MNGT 5590 Integrative Paper

MNGT 5590 Integrative Paper - THE EIGHT STAGE PROCESS OF...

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THE EIGHT STAGE PROCESS OF CHANGE AND ITS RELEVANCE TO CURRENT ORGANIZATIONAL BEHAVIOR CONCEPTS Lakisah Mikell Webster University E-mail: lakisahmikell44@webster.edu Prepared for Dr. Douglas Bram MNGT 5590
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INTRODUCTION Change is a concept that takes place everyday within any given organization . Whether dealing with a recession , downsizing, or changes in leadership, the concept of change will happen whether you’re successful or not at meeting any of the organization’s goals . While most companies have trouble initiating change agents , John P. Kotter has formulated an eight stage process of initiating change in order to guide different organizations through the process . In my paper , I will discuss each of the eight stages and how they are relevant to the current topics discussed in organizational behavior and whether the topics support or contradict the process . THE EIGHT STAGE PROCESS Step #1: Establishing a Sense of Urgency At some point, almost every organization has experienced some level of success. But, with each success earned, there’s a point where every company has experienced their fare share of failure. Within formulating their own process for success, becoming stagnant in an ever-changing climate becomes an issue. There’s no pressing factor or pressures to get employees or their leaders excited about upcoming changes. Kotter proposed that in order to start implementing change, there must be a sense of urgency available. Establishing a sense of urgency is crucial to gaining much needed cooperation between employees and their leaders (Kotter, p. 36). While establishing a sense of urgency, Kotter noted that complacency is a key factor in determining how well it will be received (Kotter, p. 36). In order to decrease the sources of complacency, Kotter suggested creating a crisis to allow a financial loss, eliminate examples of excess, set targets so high that they can’t be reached when conducting business as usual, stop measuring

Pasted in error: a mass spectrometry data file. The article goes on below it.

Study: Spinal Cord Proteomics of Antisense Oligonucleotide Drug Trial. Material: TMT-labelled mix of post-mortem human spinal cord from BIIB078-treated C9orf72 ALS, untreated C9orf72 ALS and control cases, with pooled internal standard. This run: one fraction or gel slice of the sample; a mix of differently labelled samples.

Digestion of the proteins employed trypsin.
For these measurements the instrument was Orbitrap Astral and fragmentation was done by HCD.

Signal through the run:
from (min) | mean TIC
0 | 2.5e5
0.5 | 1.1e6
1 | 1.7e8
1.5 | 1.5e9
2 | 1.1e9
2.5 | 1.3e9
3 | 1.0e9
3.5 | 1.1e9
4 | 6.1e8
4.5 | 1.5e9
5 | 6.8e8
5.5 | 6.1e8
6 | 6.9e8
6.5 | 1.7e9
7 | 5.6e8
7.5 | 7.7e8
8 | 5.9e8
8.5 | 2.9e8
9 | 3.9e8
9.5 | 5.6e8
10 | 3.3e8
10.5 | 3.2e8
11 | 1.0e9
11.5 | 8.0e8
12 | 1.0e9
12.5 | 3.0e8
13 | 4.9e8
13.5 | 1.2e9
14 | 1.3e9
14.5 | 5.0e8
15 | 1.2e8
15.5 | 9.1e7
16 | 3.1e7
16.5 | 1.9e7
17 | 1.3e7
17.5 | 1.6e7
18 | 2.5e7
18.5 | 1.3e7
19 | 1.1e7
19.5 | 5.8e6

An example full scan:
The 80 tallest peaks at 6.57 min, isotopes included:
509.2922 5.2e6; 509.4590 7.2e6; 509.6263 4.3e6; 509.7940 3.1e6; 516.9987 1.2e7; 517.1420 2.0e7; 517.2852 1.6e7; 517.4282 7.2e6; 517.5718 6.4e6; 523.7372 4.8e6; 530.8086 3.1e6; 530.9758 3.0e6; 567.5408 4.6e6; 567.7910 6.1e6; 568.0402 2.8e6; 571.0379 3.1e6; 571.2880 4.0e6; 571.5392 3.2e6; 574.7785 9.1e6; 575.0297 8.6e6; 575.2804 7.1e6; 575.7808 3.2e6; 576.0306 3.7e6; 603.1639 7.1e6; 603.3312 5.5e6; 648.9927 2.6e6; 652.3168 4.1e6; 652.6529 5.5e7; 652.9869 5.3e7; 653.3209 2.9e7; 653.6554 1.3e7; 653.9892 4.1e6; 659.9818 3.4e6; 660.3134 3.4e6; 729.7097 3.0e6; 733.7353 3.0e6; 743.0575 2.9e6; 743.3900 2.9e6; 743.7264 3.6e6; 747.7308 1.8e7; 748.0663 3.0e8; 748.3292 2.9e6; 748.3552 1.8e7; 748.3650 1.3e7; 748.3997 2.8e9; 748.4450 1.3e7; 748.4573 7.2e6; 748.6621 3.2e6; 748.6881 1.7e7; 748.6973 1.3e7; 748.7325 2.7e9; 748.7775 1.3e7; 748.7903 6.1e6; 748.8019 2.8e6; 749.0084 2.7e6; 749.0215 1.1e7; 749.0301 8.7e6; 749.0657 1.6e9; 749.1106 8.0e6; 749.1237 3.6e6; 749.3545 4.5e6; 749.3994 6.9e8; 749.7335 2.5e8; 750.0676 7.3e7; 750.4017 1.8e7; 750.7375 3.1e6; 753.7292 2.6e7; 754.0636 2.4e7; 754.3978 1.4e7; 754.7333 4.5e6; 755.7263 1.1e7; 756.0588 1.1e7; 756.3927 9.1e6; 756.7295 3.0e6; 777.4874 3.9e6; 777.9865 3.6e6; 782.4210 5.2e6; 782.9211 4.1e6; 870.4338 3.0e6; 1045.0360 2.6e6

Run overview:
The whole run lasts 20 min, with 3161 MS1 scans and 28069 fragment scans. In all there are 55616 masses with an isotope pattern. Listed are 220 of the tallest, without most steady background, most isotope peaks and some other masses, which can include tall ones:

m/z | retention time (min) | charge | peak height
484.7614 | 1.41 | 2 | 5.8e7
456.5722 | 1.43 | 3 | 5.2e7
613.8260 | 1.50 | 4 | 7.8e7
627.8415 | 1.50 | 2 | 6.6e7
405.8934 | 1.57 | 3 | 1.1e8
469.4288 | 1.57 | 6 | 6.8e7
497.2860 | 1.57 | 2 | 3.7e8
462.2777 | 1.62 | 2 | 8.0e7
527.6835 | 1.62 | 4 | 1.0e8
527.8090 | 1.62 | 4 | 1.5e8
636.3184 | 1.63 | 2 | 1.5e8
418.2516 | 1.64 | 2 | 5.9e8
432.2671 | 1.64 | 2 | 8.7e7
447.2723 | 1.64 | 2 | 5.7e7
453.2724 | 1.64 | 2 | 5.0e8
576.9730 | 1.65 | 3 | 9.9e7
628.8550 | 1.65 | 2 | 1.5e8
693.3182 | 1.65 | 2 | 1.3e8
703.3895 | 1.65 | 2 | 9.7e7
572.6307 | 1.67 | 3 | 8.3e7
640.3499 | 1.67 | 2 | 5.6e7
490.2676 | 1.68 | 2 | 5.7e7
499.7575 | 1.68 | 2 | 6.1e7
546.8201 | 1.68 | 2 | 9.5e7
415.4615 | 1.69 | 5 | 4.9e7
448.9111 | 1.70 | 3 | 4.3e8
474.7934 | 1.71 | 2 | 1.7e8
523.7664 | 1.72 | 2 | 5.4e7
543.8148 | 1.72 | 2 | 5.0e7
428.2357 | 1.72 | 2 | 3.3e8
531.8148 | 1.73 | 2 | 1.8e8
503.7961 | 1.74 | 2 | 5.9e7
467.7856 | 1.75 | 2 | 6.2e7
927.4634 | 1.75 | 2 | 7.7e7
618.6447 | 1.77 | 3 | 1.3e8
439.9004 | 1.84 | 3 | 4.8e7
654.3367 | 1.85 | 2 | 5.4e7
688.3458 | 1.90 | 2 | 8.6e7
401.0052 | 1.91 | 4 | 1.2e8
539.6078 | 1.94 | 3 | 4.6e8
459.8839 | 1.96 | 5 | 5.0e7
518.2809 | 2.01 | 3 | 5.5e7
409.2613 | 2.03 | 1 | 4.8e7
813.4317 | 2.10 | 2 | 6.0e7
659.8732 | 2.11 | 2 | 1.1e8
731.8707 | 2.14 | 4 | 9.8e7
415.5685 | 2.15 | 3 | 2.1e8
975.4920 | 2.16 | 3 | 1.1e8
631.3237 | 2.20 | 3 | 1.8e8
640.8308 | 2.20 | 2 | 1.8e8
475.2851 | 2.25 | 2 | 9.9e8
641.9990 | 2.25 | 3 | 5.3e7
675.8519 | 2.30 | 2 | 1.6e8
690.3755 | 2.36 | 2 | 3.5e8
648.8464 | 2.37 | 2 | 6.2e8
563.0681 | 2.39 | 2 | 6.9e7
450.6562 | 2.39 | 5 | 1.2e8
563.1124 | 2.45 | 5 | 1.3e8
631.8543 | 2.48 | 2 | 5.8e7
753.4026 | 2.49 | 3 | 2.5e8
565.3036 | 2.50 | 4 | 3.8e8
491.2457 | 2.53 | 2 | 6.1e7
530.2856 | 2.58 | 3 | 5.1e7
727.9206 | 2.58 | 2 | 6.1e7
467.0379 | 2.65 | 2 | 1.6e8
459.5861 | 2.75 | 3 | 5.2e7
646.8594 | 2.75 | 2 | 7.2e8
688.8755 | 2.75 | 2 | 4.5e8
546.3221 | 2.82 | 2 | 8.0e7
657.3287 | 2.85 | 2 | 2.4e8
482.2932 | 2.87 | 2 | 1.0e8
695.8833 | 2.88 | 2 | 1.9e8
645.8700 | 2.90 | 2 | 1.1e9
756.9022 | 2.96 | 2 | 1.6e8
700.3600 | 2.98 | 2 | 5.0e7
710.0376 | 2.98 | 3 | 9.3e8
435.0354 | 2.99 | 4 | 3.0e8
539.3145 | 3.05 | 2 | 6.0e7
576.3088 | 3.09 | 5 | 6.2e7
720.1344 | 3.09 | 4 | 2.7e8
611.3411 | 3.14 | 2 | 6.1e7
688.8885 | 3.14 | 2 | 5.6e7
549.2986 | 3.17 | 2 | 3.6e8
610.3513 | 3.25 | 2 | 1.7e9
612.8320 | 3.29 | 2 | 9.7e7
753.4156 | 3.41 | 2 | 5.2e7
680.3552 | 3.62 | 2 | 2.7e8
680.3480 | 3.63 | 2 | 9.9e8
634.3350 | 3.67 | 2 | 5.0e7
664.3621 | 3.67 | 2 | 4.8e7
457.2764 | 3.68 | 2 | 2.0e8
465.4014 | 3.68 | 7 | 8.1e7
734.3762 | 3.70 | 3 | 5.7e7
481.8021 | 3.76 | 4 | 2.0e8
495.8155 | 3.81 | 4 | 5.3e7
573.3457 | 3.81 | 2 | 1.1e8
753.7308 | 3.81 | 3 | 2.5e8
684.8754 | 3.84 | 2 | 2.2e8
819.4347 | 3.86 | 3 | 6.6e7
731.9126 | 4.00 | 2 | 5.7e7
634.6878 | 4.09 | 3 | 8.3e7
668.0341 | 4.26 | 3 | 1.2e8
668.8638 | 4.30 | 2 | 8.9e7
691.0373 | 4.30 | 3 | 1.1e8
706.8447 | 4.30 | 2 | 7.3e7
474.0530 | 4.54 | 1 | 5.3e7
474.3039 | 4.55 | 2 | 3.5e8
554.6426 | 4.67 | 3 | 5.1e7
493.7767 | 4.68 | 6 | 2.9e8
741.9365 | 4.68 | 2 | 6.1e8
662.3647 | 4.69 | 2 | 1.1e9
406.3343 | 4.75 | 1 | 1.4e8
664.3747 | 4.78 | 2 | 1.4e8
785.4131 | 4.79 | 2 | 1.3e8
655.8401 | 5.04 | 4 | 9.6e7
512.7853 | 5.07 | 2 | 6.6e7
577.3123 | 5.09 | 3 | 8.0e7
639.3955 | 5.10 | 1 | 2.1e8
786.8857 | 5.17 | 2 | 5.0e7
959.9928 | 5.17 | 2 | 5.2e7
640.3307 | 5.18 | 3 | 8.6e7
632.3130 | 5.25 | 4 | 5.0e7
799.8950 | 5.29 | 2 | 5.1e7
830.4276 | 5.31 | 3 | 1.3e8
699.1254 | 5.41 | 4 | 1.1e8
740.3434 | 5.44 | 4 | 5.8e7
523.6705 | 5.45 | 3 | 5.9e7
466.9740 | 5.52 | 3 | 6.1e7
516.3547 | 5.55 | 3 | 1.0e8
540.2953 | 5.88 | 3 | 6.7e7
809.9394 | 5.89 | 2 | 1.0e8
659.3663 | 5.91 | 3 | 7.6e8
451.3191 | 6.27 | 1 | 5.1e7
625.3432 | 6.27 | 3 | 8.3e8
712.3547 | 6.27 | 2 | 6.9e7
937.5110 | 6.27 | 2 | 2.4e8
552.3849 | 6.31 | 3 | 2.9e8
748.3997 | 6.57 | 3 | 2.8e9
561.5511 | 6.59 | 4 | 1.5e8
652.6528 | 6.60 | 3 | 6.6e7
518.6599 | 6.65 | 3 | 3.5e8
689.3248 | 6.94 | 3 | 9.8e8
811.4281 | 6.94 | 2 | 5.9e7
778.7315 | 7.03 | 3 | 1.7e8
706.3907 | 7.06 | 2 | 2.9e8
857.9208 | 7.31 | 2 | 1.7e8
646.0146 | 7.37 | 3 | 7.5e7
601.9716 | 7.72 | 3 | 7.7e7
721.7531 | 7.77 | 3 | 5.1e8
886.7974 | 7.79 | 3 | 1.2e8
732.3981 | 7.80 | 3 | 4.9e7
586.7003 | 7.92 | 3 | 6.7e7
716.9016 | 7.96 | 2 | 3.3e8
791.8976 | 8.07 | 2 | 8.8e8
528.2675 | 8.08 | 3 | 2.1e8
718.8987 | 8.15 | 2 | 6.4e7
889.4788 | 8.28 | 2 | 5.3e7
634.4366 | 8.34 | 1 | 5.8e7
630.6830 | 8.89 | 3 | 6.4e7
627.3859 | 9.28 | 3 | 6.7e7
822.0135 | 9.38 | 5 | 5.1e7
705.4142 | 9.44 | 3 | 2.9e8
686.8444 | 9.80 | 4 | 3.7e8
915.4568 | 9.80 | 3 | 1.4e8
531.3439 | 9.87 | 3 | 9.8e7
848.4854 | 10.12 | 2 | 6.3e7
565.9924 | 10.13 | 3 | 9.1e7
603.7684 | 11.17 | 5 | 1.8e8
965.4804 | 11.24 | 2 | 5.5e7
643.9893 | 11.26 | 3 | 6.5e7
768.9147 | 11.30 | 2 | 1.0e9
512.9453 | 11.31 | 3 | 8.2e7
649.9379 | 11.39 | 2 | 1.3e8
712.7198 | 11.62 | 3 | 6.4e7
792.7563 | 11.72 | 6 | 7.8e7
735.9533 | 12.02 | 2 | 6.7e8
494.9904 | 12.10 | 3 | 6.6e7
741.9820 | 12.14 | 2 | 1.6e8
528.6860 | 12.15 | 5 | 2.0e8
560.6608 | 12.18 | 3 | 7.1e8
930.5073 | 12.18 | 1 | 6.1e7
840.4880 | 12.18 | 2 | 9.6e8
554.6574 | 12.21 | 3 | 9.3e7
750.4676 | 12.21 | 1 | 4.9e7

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subunit performances, and “kill the happy talk” from senior management (Kotter, p. 40-44). Once this is accomplished, the urgency level should be raised by analyzing more data about customer satisfaction and financial performances, talk to unsatisfied customers and vendors regularly, have more honest discussions, provide ample information to employees, and use consultants to gather more honest and relevant data for meetings (Kotter, p.44). While some may disagree with Kotter’s tactics for establishing a sense of urgency, there are concepts that further support his initial step. In the decision making process, the decision maker or leader must be able to evaluate and assess the significance of the issues at hand. If there’s an issue that’s low on urgency and has little impact, it has the potential to grow if left unattended (Ivancevich, p.386). Raise the urgency levels on issues that have little impact and let employees know that regardless of the size of the problem, it’s just as important as the major issues at hand. While trying to establish a sense of urgency, have alternatives developed, ready, and available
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MNGT 5590 Integrative Paper - THE EIGHT STAGE PROCESS OF...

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